Our area has two resources that give us a competitive advantage – we have water and proximity to the biggest food market in the country. We have to create a better distribution system so more of our agricultural products can reach markets more efficiently. I think agriculture can still be a big part of our future.
TMI -The Republicans want to end Obamacare? What do you say to them?
Although Obamacare is far from perfect, I oppose its repeal because it has covered millions of Americans who were previously unable to get coverage because of preexisting conditions, has allowed young people to stay on their parents’ insurance plans longer, and is closing the doughnut hole for Medicare. However, it has not done enough to control costs. More competition among providers and oversight is needed to bring down the cost of deductibles and premiums, and I would support a public option to compete with private plans. No health care system can work without slowing the costs of health care, and I support leveraging the full power of the federal government to negotiate for cheaper prescription drug prices for Medicare and Medicaid, work to fund preventative medicine that studies have shown reduce long-term costs, and reward innovative medical programs that move us away from fee-for-service and focus on health outcomes.
TMI – What can you do to break through the gridlock that everyone talks about?
I was elected to the town board of Livingston where I am now deputy supervisor and, despite being the only Democrat, have managed to work with Republicans to ban hydrofracking, support our historic resources, and expand solar energy. I will take that same approach to Congress. Nationally, I believe there is a common ground that can be found with Republican colleagues on issues of agriculture, a reformed tax code, infrastructure, and a new electricity grid to ferry clean energy across the nation.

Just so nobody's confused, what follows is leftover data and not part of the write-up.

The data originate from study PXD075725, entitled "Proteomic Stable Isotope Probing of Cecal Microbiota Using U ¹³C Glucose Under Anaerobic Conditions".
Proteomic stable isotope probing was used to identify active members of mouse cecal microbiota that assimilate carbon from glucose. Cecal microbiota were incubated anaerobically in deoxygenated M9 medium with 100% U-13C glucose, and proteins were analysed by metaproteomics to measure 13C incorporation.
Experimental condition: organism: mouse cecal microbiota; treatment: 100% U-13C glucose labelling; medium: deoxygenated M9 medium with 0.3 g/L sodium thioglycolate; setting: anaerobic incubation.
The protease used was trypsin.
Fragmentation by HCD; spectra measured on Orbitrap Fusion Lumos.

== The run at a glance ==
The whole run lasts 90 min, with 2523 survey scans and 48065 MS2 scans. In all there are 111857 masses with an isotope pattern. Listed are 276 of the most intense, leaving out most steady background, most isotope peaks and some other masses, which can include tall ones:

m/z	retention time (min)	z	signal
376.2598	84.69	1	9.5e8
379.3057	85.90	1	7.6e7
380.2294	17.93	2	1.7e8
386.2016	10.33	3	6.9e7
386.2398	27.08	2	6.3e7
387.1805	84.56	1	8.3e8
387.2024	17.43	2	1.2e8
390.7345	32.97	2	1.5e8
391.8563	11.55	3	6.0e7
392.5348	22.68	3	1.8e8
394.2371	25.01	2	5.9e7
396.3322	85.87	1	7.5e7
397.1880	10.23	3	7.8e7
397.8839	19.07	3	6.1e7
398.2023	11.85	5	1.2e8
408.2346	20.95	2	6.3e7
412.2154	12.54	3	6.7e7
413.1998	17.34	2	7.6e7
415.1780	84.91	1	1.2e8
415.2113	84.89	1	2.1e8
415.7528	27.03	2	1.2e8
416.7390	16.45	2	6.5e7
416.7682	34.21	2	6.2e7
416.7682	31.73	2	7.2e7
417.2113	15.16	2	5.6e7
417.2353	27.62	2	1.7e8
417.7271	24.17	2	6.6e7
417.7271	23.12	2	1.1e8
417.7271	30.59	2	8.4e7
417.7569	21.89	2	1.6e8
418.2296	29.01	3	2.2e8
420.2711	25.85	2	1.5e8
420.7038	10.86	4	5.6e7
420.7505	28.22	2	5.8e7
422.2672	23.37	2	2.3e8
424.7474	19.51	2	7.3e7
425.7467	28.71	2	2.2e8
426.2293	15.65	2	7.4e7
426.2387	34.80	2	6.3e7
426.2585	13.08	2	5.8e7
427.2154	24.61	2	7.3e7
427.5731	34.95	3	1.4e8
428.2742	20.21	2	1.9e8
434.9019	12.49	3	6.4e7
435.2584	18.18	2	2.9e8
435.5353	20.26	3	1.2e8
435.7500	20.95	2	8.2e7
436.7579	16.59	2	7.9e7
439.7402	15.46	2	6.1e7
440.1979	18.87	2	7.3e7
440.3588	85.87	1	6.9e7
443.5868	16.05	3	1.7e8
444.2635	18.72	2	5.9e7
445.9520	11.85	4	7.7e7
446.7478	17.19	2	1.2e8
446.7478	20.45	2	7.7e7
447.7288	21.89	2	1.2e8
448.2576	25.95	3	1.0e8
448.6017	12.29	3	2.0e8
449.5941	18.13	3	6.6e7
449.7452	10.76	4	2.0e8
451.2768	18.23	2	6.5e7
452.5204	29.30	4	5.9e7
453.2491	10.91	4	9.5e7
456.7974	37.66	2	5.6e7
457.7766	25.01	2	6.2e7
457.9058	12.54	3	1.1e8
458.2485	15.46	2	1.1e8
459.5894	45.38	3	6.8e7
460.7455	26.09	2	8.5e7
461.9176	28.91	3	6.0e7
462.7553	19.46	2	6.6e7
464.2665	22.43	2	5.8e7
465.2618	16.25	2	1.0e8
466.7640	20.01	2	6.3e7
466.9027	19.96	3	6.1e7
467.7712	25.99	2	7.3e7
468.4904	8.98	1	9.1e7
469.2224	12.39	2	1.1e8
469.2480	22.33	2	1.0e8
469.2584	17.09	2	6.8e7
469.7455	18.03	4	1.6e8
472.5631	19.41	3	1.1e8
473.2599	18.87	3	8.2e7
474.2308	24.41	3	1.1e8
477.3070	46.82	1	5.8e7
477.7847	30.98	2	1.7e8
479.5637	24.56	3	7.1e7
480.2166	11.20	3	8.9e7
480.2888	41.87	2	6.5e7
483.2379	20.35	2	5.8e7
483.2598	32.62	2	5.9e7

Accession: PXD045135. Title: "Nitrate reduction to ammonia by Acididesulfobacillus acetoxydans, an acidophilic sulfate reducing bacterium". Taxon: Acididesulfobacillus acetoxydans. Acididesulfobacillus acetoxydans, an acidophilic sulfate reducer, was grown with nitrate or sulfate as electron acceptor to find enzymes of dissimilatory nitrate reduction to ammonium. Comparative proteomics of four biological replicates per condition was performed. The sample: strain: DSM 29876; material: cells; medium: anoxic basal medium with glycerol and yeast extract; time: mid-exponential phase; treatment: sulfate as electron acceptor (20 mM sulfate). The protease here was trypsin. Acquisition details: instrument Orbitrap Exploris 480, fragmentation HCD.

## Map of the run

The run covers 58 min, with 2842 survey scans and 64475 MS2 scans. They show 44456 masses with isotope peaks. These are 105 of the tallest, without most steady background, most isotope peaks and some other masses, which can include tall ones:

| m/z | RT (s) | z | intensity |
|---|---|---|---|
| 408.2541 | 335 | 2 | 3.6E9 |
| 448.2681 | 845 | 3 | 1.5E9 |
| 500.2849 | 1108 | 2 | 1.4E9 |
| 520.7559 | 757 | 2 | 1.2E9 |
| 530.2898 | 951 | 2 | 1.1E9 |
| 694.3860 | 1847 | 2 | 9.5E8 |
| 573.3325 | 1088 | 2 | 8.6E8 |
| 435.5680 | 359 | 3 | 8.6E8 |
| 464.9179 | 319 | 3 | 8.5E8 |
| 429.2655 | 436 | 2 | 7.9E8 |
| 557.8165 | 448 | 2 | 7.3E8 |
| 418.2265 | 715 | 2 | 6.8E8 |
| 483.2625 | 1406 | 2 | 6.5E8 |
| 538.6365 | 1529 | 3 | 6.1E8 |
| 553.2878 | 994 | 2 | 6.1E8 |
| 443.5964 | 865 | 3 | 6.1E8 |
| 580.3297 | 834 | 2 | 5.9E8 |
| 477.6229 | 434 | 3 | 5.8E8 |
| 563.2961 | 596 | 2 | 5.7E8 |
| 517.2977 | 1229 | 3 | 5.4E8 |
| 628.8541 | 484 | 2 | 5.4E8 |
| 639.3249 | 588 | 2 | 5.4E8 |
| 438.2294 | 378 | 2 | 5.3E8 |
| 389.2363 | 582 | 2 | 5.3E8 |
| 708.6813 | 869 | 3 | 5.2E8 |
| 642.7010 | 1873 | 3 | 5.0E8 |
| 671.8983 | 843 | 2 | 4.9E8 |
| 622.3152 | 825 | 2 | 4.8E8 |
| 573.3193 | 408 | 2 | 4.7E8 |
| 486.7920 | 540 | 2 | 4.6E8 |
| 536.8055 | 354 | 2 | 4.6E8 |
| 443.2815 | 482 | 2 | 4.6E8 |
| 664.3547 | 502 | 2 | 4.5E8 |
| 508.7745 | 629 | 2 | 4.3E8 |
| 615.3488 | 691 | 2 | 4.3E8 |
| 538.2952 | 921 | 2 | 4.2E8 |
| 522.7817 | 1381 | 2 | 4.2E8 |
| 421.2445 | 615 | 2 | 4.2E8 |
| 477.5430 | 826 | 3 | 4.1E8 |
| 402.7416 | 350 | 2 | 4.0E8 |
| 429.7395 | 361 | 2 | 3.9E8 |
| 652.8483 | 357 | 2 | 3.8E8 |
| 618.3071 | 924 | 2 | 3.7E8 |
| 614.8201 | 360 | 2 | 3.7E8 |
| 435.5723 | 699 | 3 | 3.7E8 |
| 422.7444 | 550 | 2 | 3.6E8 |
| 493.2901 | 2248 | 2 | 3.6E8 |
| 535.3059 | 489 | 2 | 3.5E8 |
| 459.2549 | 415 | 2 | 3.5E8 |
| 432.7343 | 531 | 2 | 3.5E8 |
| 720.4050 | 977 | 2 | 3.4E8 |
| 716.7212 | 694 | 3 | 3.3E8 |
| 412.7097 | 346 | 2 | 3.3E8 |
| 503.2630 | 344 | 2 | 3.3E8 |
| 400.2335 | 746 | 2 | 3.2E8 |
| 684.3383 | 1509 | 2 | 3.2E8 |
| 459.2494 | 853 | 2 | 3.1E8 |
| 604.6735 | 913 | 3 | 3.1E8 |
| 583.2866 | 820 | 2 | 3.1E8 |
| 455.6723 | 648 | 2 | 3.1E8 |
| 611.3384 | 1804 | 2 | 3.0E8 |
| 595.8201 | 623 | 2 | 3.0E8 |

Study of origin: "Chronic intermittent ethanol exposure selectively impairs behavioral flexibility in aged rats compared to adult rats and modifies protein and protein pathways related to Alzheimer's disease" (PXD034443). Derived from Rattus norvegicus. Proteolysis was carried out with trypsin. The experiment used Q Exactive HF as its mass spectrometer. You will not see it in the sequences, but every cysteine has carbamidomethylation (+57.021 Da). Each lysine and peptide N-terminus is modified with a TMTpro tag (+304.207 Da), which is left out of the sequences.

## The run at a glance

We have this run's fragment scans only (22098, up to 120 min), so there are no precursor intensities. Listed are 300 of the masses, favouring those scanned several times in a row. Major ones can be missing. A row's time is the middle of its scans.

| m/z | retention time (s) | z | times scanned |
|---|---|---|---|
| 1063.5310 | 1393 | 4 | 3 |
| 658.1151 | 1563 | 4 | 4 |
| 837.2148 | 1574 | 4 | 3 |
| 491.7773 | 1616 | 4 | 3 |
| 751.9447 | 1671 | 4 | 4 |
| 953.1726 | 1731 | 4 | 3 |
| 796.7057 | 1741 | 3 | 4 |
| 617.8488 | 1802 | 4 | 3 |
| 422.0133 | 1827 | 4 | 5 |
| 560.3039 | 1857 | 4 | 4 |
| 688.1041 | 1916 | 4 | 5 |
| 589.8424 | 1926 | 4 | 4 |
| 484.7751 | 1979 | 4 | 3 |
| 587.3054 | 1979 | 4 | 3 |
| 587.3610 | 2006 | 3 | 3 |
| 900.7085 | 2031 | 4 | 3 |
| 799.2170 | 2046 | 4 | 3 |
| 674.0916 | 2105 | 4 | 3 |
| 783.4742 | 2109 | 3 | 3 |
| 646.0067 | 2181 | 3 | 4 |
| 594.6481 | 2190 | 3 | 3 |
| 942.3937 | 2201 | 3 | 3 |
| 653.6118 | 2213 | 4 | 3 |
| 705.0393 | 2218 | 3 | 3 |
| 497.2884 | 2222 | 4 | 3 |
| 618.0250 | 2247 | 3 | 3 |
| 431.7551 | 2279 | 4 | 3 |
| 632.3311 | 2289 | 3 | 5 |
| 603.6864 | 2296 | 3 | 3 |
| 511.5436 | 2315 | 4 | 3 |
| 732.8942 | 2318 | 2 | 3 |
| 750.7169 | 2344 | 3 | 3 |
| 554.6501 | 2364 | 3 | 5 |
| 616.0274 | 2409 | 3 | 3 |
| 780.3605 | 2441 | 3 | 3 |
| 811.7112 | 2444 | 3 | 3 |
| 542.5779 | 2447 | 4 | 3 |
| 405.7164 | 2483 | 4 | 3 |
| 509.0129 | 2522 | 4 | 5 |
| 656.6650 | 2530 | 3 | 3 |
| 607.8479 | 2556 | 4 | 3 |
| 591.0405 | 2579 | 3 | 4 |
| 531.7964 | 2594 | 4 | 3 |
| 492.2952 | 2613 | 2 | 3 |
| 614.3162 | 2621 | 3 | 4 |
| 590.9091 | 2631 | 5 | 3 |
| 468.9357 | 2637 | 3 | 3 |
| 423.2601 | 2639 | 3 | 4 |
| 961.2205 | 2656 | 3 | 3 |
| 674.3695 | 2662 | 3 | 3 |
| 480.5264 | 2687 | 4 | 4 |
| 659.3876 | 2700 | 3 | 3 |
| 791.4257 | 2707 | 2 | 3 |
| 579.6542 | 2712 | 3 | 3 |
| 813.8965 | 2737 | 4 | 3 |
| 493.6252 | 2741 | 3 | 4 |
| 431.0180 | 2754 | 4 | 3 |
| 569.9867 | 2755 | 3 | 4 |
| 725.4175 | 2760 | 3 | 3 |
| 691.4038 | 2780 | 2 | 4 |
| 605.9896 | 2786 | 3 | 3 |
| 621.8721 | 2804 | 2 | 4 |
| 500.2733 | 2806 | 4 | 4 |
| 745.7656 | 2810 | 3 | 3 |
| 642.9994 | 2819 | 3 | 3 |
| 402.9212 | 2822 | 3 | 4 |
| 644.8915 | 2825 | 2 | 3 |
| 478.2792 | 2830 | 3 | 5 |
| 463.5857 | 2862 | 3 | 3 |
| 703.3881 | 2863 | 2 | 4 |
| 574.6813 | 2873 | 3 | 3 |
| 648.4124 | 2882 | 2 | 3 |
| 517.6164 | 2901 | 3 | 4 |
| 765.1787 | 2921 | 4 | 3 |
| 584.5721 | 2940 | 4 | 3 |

TMI – You mentioned a ban on fracking in a prior statement. Would you want to ban fracking at the national level?
I worked for years to ban fracking here locally and in New York because I place a higher value on protecting our water resources than extracting oil and gas that would be shipped overseas to more lucrative Asian markets. Nationally, the extent of fracking infrastructure that has already been developed makes a federal ban impractical but I emphatically oppose subsidies for additional exploration and drilling. We do not need to drill one additional well to have the necessary oil and gas resources to transition away from coal.
TMI – What is your view on the importance of balancing the budget?
In order to balance the budget, we need to make sure corporations pay their fair share and we need to grow the economy. We cannot cut our way to a balanced budget without slashing key programs like Social Security and Medicare, which are cuts I oppose. Locally, I’m proud to have been part of a Town Board that managed services efficiently without raising taxes in the last five years.
TMI – What is your response to the Republican mantra of making government smaller?
I believe that government, if responsive to the needs of ordinary citizens, can be a force for good in this country and the world. We short change ourselves in the long run if in our zeal to shrink government we do not make the necessary investments in education, infrastructure, the environment, and research and development that are necessary to expand opportunities for private business and for our citizens. I find it disingenuous that many of the same political voices that call for smaller government support corporate welfare such as ethanol subsidies, policies that allow corporations to offshore earnings to avoid paying taxes, and the more than $35 billion we give to coal, oil, and gas companies as subsidies each year.